I saw her immediately. And old woman sitting on an all India plastic chair facing a wall. The Holy Trinity Chuch to her right. I lurk around with my Indian companion, she senses an interest in the church and comes forward with the keys. It is difficult to tell her age, it always is in foreign cultures. But my guess would have been that she was in her mid-eighties. “Picture,” she says and nods at my camera. I sometimes wonder why people want their picture taken, I wonder if they believe it is a way to make them immortal.

Old D pink lady_1

She is a beauty in her own sense. The hair is white, it seems to have been like that for many years. Her skin reminds me of that of my grandmother when she was her age; silky wrinkles in a face who bore that faint smell of toiletries sitting on her almirah. She walks quite effortlessly, still, with an old woman’s gait. She is dressed in a cotton saree with a typical cardigan over which she has slung a beautiful, crimson woollen shawl. Delhi is  cold to a local, pleasant to me.

She sits down, poses. She seems to possess a calm friendliness. I wonder if I am the umpteenth photographer who has fallen for her looks and posture.  She does exactly what I tell her, she even breaks into a smile and reveals the missing teeth I had expected. Smiles and teeth together don’t come easily in India. She must be passed that.

Once I have finished she goes back to her needlework, or whatever it is she is mending. We take a last stroll before leaving the courtyard. I take a last photo without her knowing. And then we leave the calm behind.

Old D pink lady_3


A graveyard December 8, 2015

Filed under: Uncategorized — benjamuna @ 2:56 pm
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A favourite spot in my town Stavanger is the Lagård graveyard. Almost in the city centre, it runs along a heavily trafficked road. But once inside the gates, you’ll be surprised how quiet it is. The graveyard dates from 1832 and it is full of history. The most prominent person who is buried here, is the author Alexander Kielland.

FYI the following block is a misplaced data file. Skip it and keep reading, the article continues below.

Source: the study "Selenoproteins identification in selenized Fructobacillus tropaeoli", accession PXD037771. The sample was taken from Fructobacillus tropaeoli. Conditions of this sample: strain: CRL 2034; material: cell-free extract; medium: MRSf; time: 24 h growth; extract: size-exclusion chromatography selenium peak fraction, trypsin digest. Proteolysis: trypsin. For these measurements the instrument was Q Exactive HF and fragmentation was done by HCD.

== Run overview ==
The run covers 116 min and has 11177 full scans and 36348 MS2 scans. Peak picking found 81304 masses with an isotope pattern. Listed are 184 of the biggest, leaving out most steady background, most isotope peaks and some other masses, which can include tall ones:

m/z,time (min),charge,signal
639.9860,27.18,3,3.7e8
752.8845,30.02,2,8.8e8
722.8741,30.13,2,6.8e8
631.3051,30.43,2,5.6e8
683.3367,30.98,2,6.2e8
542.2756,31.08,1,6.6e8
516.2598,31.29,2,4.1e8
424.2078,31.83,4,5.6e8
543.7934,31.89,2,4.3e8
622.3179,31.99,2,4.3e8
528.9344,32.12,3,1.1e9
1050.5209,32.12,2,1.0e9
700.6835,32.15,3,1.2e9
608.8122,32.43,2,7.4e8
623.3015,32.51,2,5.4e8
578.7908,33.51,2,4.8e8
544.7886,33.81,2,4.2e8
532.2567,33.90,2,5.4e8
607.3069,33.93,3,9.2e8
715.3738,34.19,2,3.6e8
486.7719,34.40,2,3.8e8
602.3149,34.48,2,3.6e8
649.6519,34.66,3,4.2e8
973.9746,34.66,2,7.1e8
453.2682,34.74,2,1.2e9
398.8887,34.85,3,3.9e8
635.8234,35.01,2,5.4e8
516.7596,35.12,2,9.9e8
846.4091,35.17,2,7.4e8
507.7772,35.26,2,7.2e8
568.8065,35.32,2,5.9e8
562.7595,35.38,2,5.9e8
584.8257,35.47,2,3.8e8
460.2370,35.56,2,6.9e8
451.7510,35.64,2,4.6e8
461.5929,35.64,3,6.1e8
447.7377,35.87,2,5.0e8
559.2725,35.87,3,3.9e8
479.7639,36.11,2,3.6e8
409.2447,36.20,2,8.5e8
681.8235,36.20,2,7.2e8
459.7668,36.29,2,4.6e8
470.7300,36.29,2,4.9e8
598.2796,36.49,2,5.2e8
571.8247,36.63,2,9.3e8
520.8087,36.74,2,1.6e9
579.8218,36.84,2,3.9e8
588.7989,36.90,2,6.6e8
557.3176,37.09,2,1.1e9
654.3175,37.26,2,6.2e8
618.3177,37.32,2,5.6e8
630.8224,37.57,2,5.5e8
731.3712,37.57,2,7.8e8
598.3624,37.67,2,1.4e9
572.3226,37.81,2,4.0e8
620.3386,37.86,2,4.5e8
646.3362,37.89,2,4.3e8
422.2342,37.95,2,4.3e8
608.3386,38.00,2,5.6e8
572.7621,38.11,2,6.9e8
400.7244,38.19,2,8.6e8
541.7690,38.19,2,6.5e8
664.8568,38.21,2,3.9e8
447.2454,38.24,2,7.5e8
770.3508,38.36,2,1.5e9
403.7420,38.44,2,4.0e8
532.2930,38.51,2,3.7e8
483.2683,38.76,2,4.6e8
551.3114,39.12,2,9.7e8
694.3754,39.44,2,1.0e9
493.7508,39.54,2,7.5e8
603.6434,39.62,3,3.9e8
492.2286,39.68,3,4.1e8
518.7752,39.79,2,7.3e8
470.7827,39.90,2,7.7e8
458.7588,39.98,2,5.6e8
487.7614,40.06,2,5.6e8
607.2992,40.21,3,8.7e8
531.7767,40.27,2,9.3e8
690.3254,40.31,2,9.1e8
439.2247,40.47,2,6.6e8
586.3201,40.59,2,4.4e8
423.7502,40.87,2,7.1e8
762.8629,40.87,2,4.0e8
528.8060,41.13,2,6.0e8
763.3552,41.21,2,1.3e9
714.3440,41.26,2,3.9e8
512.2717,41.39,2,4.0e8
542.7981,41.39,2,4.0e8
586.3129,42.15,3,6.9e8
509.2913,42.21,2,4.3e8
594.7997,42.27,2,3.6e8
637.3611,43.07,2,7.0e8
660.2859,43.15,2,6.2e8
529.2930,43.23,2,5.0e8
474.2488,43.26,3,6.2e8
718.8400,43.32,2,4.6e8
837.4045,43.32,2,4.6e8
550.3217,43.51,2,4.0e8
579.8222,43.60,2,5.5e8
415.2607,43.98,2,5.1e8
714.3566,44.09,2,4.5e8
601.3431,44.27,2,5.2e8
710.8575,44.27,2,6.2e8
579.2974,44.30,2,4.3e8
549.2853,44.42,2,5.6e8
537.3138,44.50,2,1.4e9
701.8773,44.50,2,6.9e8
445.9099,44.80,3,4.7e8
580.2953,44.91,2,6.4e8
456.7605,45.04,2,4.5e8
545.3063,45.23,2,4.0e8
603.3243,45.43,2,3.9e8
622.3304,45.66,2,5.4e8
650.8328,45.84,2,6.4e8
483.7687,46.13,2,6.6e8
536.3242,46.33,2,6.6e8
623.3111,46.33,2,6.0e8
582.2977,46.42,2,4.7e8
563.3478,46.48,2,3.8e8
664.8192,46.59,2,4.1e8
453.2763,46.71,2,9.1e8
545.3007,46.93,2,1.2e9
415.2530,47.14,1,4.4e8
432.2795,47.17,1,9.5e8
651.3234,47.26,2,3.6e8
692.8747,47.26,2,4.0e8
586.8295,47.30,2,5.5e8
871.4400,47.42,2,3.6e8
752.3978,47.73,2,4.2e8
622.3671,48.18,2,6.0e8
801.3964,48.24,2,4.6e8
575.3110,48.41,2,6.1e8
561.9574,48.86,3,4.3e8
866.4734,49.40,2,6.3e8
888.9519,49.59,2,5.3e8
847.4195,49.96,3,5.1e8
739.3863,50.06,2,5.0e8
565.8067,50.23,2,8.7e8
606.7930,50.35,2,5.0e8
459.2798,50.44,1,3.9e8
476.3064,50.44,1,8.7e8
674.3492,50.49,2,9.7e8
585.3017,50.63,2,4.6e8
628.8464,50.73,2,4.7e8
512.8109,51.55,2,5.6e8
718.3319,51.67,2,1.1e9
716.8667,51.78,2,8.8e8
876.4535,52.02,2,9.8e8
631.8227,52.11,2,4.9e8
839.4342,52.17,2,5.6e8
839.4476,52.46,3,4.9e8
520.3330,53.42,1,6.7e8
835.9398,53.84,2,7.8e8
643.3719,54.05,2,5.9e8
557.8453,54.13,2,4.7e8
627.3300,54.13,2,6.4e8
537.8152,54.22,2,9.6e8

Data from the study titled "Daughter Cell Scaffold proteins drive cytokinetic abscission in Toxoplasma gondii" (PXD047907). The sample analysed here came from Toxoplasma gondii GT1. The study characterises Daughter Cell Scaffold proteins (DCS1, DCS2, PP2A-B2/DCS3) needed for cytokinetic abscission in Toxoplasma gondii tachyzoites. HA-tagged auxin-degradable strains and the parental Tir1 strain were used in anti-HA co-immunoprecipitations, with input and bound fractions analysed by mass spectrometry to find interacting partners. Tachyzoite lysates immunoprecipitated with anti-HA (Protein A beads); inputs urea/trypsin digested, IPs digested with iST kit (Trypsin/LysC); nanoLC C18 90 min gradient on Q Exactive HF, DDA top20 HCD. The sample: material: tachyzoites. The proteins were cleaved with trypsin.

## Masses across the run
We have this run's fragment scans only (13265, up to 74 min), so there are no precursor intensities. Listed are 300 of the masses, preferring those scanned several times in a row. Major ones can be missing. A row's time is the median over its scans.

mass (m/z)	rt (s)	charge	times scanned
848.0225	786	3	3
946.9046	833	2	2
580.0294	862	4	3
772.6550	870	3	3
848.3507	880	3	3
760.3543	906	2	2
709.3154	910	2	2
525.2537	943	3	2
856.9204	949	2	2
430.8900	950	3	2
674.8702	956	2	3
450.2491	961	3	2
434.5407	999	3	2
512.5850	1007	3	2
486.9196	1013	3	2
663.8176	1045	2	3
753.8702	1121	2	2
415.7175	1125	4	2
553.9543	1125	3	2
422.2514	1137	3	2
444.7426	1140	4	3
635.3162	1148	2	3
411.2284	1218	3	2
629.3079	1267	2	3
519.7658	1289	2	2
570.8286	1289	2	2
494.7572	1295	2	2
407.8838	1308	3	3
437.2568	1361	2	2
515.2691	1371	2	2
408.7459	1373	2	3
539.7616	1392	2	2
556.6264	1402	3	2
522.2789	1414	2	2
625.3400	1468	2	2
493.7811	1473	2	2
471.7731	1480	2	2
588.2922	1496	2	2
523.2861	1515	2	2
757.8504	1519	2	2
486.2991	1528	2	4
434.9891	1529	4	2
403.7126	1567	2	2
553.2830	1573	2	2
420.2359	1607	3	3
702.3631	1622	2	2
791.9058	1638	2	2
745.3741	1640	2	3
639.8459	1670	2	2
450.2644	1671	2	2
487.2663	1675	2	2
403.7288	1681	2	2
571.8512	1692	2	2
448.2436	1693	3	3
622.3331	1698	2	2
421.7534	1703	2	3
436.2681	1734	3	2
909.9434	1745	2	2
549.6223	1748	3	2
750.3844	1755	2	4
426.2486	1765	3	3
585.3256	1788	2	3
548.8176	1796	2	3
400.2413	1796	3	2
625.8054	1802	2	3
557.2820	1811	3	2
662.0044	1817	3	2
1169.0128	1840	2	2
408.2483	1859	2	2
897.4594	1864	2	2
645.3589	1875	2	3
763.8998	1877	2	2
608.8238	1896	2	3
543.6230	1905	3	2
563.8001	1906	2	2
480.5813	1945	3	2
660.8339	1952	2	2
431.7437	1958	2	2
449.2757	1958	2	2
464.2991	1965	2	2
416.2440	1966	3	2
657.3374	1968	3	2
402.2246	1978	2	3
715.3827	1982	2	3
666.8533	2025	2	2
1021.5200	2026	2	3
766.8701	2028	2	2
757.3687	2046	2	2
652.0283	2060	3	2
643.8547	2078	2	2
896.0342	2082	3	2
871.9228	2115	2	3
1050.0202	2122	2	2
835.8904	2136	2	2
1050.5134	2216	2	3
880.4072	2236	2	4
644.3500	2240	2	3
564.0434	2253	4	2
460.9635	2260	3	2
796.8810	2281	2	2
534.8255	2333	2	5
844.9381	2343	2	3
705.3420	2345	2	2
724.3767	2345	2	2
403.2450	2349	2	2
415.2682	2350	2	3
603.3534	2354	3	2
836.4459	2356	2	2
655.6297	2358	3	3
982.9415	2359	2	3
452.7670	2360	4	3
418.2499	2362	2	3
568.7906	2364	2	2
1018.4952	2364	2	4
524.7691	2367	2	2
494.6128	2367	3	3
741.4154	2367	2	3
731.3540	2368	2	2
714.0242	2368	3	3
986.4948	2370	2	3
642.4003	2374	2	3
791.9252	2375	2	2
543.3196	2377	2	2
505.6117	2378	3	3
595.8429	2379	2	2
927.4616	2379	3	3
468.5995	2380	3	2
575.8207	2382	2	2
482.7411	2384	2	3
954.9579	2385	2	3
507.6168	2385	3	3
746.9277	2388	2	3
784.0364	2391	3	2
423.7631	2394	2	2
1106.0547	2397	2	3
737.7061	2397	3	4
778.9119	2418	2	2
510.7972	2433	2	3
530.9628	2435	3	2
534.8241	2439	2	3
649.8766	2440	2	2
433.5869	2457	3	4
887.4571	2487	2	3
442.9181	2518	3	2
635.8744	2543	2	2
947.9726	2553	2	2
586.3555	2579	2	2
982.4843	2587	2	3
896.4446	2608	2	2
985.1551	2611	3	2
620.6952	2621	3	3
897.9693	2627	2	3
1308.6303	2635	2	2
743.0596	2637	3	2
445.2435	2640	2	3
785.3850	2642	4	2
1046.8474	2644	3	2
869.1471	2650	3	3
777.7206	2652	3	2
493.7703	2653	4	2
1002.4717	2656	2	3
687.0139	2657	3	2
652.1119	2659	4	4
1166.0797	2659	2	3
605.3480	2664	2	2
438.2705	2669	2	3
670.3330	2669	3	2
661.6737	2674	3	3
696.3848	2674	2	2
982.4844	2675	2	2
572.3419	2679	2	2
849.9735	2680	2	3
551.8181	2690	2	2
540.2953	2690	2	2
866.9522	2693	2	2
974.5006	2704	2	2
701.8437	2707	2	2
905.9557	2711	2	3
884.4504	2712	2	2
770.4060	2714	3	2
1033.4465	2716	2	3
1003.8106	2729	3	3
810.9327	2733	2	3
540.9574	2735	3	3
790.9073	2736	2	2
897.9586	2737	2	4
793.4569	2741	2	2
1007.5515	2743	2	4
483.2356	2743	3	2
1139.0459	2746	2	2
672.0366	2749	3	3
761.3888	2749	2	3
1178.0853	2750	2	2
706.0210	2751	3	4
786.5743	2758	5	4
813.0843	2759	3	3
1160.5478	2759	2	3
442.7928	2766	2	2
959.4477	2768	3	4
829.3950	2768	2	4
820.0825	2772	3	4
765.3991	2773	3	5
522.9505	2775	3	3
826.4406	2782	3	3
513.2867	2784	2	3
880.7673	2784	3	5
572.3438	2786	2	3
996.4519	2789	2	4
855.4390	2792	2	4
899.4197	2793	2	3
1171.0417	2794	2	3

Lagård tre

The area is sloping, and some places almost terraced, it has beautiful treelined gravelroads. You’ll find many old graves, tall and erect, some elevated and some surrounded by a wrought iron fences. You’ll also find plenty of benches and places to rest. The old graves have many interesting names and titles from bygone times, above all – when a woman was just a wife…

The autumn becomes the graveyard well; fallen leaves, autumnal colours, the below photos are taken on a rainy day when light was scarce.

Lagård rose

Sometimes, a faded rose looks better than a fresh…


The newly left roses stand out against the fallen leaves.


There is plenty of room to sit down and rest, think, mourn, reminisce about lost ones… or maybe just enjoy the peaceful and beautiful surroundings.


The grave shone almost like silver and the leaves were glued onto the surface, and created a three dimensional look.






The last sunday of august September 13, 2015

Filed under: Flowers — benjamuna @ 6:17 am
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It’s one of these rare August days, when summer has decided to reappear. If it hadn’t been for the wind, it would have been too hot. At the same time, the wind annoys me. It grabs hold of the flowers in an aggressive way, but sometimes thinks better of it and change its course, or even abruptly slows down.

The right corner of my terrace has been a symphony in pink this summer. I love to sit here and just watch, admire rather. If it were early spring I would think out new ideas, leap to my feet, rearrange some pots, and then sit down. Whereas now, I let everything be. Some flowers are gone. I have trashed them without sentimentality, the black soil is gaping at me.

The climbers are among my favourites. The Clematis has unexpectedly produced maroon flowers all summer long, and the delicate leaves still look beautiful. The Perennial Pea still forces its way up the espalier. The wind and the heavy rain have made the greenery ruffled, but the few delicate, pink flowers attract my attention again and again.

I can still smell the lilac Petunias. All summer long, the strong and overwhelming smell has wafted through my open bedroom window on weekend early mornings. It’s not really a point to care for them any longer, but I make a mental note to keep exactly the same arrangement next summer. Never change a winning team, I conclude with satisfaction.